If you have been following the news about the EPA trying to shut down racers from turning street cars into racecars, then you are probably aware what is at stake here. Thanks to the folks at SEMA and its powerful lobby, they have been effective in making our voices heard in Washington, but is it enough? The EPA recently announced that it has changed the language so it won’t effect racers turning street cars into non-street-legal racecars. While the EPA may have backed off this time, who is to say they won’t come back and try it again from some other angle?
Racing and performance is a multi-billion dollar industry, but with the recent “dieselgate” stuck in the EPA’s craw, having a strong aftermarket industry with diehard consumers may not be enough to satisfy the EPA’s need for blood. Perhaps instead of making an example of us because we race and build performance vehicles, government(s) should hold manufacturers like VW and now even Mitsubishi more accountable.
While race vehicles often start out as street vehicles, they do not make up large enough numbers to significantly affect whether we have clean air or not, and the industry has been exempt for years until this point. Now the EPA says they have always had the authority to regulate race cars. This is the loophole that needs to be closed in this writer’s opinion.
SEMA has already begun a petition to “protect motorsports” through its RPM act. We urge you to visit the site and make your voice count. See SEMA’s latest stance on the subject below:
CONFUSION REIGNS: Racing Industry, Community Call for Clarifying Congressional Action Following Latest EPA Action
WASHINGTON (April 18, 2016) – A recent U.S. Environmental Protection Agency (EPA) decision has done little to protect the future of American motorsports and the racing industry. Despite Friday’s announcement, the EPA continues to claim that it has the authority to regulate street cars modified exclusively for the track. The racing industry cannot live with this doubt and uncertainty. The Recognizing the Protection of Motorsports (RPM) Act is the only solution that would make it clear now and in the future that the law allows emissions-certified street vehicles to be modified and converted for competition use.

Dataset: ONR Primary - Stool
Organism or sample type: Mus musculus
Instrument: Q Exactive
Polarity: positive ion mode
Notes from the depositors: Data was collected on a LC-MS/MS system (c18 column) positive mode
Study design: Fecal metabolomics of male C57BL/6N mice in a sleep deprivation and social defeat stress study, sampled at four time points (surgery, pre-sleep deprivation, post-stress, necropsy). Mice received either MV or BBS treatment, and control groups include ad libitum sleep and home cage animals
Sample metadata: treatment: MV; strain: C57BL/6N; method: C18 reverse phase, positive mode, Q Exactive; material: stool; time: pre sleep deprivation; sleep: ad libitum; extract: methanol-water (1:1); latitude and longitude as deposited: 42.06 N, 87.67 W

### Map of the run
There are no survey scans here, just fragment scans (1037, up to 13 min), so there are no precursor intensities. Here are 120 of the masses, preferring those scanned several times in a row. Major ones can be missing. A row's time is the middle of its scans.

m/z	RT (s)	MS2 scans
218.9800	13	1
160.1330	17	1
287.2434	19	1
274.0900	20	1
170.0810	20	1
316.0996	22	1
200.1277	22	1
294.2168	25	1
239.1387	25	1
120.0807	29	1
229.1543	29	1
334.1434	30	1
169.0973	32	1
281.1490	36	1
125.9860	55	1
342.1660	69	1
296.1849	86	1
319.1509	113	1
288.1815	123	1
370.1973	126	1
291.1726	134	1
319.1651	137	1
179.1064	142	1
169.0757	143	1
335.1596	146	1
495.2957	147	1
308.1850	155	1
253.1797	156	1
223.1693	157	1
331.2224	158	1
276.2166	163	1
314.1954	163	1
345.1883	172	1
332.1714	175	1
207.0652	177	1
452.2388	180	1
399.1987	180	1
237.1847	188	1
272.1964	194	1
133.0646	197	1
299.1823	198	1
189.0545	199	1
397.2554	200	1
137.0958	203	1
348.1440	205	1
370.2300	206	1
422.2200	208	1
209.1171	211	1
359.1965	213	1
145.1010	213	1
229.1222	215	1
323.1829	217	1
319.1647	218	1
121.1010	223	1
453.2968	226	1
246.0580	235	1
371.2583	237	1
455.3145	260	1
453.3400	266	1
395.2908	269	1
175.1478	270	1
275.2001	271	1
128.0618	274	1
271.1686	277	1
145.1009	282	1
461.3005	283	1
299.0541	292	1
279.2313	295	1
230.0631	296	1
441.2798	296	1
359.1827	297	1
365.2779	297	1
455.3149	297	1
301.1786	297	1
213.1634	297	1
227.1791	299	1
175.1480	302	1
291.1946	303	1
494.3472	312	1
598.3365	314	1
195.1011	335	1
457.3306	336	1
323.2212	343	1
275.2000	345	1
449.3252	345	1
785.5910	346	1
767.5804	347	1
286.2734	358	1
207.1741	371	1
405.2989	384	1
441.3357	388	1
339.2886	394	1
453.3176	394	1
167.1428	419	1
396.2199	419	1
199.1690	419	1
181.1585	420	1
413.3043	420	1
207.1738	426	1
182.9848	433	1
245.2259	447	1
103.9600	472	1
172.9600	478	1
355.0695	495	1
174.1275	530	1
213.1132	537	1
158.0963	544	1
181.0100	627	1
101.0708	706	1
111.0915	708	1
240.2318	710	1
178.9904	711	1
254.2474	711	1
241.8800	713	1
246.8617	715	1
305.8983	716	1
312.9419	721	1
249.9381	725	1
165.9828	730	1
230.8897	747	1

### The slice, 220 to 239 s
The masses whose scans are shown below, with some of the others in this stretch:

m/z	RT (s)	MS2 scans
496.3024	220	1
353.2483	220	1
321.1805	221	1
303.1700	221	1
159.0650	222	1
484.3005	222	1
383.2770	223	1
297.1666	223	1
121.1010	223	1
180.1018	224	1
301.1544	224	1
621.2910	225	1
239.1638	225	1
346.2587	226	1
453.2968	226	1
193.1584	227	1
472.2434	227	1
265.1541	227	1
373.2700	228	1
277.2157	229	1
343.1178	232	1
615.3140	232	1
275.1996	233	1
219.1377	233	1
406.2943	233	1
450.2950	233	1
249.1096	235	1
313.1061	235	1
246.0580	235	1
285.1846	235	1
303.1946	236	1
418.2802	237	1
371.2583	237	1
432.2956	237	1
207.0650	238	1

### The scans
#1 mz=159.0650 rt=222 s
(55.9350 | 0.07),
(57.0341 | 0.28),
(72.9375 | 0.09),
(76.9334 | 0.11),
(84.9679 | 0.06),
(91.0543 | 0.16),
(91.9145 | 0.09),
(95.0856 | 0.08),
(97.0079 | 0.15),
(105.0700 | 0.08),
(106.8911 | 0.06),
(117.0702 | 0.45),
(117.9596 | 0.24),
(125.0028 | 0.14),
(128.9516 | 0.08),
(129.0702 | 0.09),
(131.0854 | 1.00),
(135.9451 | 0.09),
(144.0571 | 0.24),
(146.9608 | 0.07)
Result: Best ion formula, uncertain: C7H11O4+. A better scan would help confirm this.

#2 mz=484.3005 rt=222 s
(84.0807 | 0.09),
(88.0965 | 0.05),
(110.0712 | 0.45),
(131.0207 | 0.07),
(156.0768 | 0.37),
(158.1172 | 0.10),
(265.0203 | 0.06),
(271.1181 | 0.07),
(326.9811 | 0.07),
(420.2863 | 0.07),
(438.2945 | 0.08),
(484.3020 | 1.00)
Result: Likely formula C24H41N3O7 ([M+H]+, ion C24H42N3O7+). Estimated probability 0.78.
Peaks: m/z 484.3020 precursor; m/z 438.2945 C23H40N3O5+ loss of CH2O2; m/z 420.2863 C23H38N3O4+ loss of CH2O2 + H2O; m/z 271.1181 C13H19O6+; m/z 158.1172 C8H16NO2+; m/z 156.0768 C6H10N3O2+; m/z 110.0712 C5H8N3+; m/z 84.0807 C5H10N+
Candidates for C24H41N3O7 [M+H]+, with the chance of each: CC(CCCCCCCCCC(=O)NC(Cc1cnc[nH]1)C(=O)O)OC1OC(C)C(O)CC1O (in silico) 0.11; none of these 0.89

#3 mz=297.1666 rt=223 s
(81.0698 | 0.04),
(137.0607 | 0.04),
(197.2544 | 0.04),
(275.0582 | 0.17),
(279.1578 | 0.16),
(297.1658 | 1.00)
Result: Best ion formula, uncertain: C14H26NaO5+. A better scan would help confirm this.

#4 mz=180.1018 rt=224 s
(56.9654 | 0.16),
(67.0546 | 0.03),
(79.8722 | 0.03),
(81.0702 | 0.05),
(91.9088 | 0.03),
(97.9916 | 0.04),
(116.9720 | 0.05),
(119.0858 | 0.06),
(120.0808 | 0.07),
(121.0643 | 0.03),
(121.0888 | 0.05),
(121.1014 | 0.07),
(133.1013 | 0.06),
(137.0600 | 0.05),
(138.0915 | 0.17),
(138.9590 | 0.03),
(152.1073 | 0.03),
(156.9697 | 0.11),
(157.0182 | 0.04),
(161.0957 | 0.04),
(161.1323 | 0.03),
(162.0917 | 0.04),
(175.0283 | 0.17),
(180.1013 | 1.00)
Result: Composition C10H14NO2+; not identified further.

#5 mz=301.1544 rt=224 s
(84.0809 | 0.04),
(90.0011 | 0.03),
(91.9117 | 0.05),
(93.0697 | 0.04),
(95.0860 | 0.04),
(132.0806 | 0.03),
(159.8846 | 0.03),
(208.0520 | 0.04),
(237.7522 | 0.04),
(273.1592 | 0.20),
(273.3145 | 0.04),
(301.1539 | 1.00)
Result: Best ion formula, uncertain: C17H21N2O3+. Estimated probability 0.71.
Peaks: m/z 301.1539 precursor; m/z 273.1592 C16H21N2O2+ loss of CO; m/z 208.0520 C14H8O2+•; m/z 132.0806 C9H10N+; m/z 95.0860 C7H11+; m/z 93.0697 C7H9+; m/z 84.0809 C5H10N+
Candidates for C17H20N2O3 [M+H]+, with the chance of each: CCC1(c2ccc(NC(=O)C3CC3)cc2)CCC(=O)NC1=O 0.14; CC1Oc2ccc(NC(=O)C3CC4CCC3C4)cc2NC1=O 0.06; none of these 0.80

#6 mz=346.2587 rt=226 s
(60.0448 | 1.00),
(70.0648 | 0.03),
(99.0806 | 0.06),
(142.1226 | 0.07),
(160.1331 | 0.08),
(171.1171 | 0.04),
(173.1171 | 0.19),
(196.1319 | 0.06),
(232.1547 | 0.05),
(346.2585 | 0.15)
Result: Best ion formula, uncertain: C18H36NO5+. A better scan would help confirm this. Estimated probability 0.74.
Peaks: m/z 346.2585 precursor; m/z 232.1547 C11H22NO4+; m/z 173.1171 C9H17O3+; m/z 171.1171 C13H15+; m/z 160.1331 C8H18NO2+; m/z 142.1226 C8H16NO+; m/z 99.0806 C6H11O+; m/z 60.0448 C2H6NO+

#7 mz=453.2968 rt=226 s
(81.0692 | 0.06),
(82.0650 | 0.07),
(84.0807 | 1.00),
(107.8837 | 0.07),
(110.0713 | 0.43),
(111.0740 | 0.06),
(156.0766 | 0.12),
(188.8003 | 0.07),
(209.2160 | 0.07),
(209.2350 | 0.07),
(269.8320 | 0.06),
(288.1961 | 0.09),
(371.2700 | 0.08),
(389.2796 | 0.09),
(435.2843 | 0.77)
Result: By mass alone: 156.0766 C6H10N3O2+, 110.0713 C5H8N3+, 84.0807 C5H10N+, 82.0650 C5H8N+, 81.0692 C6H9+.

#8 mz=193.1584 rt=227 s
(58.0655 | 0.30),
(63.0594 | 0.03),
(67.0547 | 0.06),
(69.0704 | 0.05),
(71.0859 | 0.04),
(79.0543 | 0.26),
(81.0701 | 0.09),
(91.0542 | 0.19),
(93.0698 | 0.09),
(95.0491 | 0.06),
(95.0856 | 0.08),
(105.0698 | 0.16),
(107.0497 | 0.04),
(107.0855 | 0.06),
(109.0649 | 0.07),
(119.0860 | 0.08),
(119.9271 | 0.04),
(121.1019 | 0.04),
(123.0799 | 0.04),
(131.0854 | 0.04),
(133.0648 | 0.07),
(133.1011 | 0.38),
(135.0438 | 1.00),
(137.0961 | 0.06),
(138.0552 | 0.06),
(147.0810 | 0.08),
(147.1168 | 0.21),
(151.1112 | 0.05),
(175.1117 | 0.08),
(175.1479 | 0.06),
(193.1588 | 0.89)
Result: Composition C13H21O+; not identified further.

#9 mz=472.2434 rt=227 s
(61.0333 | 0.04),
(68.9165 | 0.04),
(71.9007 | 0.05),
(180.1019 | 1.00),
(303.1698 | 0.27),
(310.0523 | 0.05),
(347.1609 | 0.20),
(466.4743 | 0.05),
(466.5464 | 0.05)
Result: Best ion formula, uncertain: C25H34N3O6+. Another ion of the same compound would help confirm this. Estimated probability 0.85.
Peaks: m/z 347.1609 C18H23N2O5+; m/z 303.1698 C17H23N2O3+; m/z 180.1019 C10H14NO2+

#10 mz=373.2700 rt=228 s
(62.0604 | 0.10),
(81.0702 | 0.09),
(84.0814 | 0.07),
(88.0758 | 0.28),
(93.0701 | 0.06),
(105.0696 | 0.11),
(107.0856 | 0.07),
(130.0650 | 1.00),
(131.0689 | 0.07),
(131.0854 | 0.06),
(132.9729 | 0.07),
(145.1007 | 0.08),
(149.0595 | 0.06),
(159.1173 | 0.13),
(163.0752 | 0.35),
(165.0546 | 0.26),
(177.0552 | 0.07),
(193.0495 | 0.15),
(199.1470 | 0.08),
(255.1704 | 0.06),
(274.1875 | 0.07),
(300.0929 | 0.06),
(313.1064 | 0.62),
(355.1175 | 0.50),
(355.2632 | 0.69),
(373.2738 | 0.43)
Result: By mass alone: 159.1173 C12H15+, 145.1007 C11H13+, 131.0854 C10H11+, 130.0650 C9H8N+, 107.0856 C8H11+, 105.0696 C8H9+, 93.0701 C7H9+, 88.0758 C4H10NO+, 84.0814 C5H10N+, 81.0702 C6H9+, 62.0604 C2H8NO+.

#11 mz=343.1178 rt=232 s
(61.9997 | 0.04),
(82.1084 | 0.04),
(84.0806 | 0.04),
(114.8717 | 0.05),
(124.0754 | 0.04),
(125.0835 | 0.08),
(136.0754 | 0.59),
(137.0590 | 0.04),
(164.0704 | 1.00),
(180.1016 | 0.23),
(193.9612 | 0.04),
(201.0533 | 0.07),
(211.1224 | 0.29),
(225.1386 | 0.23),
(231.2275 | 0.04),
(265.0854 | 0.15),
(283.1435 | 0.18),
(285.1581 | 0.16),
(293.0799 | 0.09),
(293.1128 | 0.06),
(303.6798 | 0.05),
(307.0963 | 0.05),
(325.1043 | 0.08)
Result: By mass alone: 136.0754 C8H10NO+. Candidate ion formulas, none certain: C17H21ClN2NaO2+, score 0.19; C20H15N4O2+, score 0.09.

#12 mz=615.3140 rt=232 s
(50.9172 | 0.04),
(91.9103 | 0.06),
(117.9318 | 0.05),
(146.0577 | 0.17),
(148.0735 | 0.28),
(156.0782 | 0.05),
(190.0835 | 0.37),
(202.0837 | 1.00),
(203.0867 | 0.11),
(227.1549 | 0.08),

In case you missed it, here’s SEMA President and CEO Chris Kersting’s reaction the latest EPA action: “We want to thank Congress for pushing EPA to withdraw an ill-conceived proposal. However, confusion reigns: the agency continues to assert new-found authority under the Clean Air Act to regulate modification of vehicles for use in competition. This means that those converting and racing competition vehicles, and the parts and services industries that support them, do so under new EPA policy that considers the activity illegal. Only clarifying legislation, such as that offered under the RPM Act, will confirm that such activity is legal and beyond the reach of future EPA regulations. The racing industry and public need a long-term solution to eliminate any uncertainty regarding how the Clean Air Act is interpreted.”
Race fans and industry stakeholders can support the RPM Act by visiting www.sema.org/rpm. Additionally, we would like to hear your feedback in the comment section below.